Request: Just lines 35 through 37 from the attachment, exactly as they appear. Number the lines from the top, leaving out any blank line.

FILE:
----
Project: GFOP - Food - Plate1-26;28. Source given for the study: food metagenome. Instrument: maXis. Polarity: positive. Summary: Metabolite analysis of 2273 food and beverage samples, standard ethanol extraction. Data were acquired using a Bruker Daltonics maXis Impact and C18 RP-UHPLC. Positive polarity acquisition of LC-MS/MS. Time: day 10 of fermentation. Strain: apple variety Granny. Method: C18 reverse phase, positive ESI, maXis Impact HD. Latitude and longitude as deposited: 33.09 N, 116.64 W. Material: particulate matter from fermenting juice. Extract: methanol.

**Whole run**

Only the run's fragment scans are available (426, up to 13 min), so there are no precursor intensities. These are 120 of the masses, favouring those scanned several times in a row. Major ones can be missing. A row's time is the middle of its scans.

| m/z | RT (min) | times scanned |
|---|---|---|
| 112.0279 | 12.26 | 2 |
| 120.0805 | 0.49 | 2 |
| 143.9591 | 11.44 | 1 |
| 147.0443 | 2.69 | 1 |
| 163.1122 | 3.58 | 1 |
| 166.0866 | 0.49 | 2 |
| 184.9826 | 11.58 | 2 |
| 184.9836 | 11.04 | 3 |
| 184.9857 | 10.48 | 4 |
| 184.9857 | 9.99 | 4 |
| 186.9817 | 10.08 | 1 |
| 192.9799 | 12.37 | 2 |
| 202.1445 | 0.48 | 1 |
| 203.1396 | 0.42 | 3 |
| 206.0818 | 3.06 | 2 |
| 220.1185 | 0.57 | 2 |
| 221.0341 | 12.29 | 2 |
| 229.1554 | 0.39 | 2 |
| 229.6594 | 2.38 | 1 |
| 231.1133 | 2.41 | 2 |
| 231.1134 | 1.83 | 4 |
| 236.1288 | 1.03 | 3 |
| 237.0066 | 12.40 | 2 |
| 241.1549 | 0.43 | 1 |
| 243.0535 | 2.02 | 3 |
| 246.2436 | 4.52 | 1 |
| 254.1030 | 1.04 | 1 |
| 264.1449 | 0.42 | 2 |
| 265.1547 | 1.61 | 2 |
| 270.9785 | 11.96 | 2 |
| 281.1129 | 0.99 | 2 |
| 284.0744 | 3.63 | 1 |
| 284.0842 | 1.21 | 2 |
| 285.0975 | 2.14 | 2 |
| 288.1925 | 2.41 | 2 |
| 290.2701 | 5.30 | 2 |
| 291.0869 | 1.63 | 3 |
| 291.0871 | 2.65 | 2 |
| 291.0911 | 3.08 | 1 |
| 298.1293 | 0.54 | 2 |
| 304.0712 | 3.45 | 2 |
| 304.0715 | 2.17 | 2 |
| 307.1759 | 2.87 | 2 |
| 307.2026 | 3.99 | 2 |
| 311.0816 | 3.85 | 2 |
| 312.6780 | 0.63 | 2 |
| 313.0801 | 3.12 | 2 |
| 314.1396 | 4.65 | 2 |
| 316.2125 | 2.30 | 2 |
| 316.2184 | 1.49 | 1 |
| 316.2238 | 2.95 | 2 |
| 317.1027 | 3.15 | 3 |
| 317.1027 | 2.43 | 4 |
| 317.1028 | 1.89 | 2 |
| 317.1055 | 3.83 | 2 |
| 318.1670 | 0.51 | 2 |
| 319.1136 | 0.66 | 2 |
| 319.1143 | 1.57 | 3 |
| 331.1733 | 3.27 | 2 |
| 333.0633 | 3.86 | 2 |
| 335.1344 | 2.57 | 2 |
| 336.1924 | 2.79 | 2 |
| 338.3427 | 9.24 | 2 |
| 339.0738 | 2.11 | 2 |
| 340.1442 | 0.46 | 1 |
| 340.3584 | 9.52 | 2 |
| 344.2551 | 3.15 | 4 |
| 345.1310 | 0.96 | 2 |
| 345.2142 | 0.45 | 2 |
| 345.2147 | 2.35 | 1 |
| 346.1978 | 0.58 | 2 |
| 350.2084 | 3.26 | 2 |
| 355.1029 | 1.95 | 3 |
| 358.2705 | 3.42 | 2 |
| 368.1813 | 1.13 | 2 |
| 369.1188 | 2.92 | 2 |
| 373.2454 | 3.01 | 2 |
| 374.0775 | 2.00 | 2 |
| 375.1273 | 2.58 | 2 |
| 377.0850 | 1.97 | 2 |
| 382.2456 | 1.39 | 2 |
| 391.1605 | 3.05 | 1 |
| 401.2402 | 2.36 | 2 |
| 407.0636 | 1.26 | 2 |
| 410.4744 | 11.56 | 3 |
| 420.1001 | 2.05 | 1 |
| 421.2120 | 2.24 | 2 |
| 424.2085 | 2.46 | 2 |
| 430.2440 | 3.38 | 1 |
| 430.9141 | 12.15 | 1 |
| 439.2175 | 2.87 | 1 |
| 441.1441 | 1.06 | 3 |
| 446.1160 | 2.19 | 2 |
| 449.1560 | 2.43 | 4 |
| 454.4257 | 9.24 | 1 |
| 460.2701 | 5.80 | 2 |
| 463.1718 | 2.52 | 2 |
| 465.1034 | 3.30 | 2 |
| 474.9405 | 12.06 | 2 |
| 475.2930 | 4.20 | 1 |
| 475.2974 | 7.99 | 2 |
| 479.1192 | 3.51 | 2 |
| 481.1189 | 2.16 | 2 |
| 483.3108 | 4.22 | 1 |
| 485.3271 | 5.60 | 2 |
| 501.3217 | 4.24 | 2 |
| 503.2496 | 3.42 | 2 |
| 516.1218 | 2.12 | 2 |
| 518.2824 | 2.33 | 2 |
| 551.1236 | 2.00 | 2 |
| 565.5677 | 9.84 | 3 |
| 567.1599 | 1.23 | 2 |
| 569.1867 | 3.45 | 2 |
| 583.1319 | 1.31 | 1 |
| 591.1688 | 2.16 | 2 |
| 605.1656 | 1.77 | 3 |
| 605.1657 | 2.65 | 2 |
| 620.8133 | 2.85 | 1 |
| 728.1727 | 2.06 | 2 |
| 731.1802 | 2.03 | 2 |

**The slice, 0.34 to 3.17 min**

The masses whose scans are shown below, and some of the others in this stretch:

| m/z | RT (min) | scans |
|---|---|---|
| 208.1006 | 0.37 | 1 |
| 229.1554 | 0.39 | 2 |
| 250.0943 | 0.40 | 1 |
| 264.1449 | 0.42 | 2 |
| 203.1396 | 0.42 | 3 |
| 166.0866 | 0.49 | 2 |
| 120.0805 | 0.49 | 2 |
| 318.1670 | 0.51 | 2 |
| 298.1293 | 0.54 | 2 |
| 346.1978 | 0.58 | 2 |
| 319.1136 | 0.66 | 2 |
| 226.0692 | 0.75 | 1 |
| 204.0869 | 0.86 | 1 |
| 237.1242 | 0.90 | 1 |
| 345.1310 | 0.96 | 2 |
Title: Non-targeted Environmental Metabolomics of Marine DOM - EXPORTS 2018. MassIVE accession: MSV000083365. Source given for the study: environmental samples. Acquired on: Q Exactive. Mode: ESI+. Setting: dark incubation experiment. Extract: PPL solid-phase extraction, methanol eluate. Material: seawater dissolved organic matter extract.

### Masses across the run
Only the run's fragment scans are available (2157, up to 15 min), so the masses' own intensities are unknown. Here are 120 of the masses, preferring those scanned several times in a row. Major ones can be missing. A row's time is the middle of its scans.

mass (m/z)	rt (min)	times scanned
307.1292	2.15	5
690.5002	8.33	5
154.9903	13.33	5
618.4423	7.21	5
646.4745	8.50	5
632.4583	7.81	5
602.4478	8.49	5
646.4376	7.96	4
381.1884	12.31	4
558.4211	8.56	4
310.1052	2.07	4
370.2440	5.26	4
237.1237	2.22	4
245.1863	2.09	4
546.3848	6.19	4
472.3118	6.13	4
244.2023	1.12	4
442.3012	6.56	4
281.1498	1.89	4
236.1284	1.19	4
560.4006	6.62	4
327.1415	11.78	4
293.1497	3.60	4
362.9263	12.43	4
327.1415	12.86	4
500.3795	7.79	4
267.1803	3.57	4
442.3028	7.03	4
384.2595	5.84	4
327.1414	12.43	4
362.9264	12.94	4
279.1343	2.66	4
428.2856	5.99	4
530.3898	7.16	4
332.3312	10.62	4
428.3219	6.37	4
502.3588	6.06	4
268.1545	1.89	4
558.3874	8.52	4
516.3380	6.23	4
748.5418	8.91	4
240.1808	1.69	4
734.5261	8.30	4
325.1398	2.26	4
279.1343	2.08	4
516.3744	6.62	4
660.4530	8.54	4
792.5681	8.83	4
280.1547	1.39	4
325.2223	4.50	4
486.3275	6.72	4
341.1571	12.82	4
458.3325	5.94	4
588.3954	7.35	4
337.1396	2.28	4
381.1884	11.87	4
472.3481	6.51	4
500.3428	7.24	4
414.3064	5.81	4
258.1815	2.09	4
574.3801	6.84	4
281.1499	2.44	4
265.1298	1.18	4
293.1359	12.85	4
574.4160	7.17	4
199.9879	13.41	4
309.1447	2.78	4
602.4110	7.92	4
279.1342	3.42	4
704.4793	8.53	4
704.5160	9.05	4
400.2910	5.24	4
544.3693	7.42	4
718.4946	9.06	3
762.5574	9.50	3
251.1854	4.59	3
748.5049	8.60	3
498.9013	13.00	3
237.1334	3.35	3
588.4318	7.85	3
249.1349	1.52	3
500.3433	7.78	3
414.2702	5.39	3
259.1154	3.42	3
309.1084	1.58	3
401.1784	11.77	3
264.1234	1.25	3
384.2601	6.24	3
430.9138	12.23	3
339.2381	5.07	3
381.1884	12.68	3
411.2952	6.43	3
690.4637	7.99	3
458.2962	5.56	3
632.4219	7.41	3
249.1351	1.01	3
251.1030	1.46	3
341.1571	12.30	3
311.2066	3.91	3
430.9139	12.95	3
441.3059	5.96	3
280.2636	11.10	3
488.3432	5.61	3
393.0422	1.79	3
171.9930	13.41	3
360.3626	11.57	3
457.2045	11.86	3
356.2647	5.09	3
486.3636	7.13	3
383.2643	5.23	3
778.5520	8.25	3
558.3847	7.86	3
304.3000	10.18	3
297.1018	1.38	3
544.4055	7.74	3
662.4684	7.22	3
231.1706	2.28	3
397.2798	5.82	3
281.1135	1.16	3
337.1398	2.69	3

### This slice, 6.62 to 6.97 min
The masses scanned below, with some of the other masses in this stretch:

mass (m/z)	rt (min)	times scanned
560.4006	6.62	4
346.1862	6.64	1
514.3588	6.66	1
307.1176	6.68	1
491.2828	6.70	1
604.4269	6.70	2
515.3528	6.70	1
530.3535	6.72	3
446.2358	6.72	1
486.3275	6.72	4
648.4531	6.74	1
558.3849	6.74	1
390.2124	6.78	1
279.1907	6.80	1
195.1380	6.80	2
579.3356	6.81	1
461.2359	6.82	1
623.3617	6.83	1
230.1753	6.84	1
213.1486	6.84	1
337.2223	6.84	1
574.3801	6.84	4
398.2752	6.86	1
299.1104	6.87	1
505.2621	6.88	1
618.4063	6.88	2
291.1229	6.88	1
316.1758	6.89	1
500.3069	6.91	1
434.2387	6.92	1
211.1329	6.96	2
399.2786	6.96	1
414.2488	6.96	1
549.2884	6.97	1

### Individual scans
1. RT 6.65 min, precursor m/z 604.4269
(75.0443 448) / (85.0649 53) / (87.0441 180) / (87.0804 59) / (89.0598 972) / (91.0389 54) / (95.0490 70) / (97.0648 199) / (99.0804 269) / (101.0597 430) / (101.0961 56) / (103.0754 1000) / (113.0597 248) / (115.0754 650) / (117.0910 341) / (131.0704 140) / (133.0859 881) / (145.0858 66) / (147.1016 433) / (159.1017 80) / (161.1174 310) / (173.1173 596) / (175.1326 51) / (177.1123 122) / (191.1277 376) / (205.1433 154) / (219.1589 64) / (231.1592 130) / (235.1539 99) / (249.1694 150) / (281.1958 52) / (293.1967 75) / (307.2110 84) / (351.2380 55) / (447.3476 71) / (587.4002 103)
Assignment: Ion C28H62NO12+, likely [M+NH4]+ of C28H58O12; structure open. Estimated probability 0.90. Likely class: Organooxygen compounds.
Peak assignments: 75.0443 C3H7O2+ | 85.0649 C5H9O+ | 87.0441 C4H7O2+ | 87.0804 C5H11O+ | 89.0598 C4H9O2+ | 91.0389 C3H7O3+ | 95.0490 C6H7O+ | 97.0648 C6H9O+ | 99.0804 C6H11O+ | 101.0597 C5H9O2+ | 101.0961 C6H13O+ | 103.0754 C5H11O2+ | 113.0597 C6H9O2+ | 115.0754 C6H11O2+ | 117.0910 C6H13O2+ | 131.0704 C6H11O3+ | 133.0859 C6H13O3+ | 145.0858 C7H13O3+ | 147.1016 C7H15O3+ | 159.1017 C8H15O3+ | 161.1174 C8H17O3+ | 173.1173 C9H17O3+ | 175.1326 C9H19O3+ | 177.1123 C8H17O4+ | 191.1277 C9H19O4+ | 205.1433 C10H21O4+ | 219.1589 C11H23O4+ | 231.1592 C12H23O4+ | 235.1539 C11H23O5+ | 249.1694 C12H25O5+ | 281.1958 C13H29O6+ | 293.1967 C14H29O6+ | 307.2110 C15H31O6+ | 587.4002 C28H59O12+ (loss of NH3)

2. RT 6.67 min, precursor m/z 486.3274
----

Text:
| 270.9785 | 11.96 | 2 |
| 281.1129 | 0.99 | 2 |
| 284.0744 | 3.63 | 1 |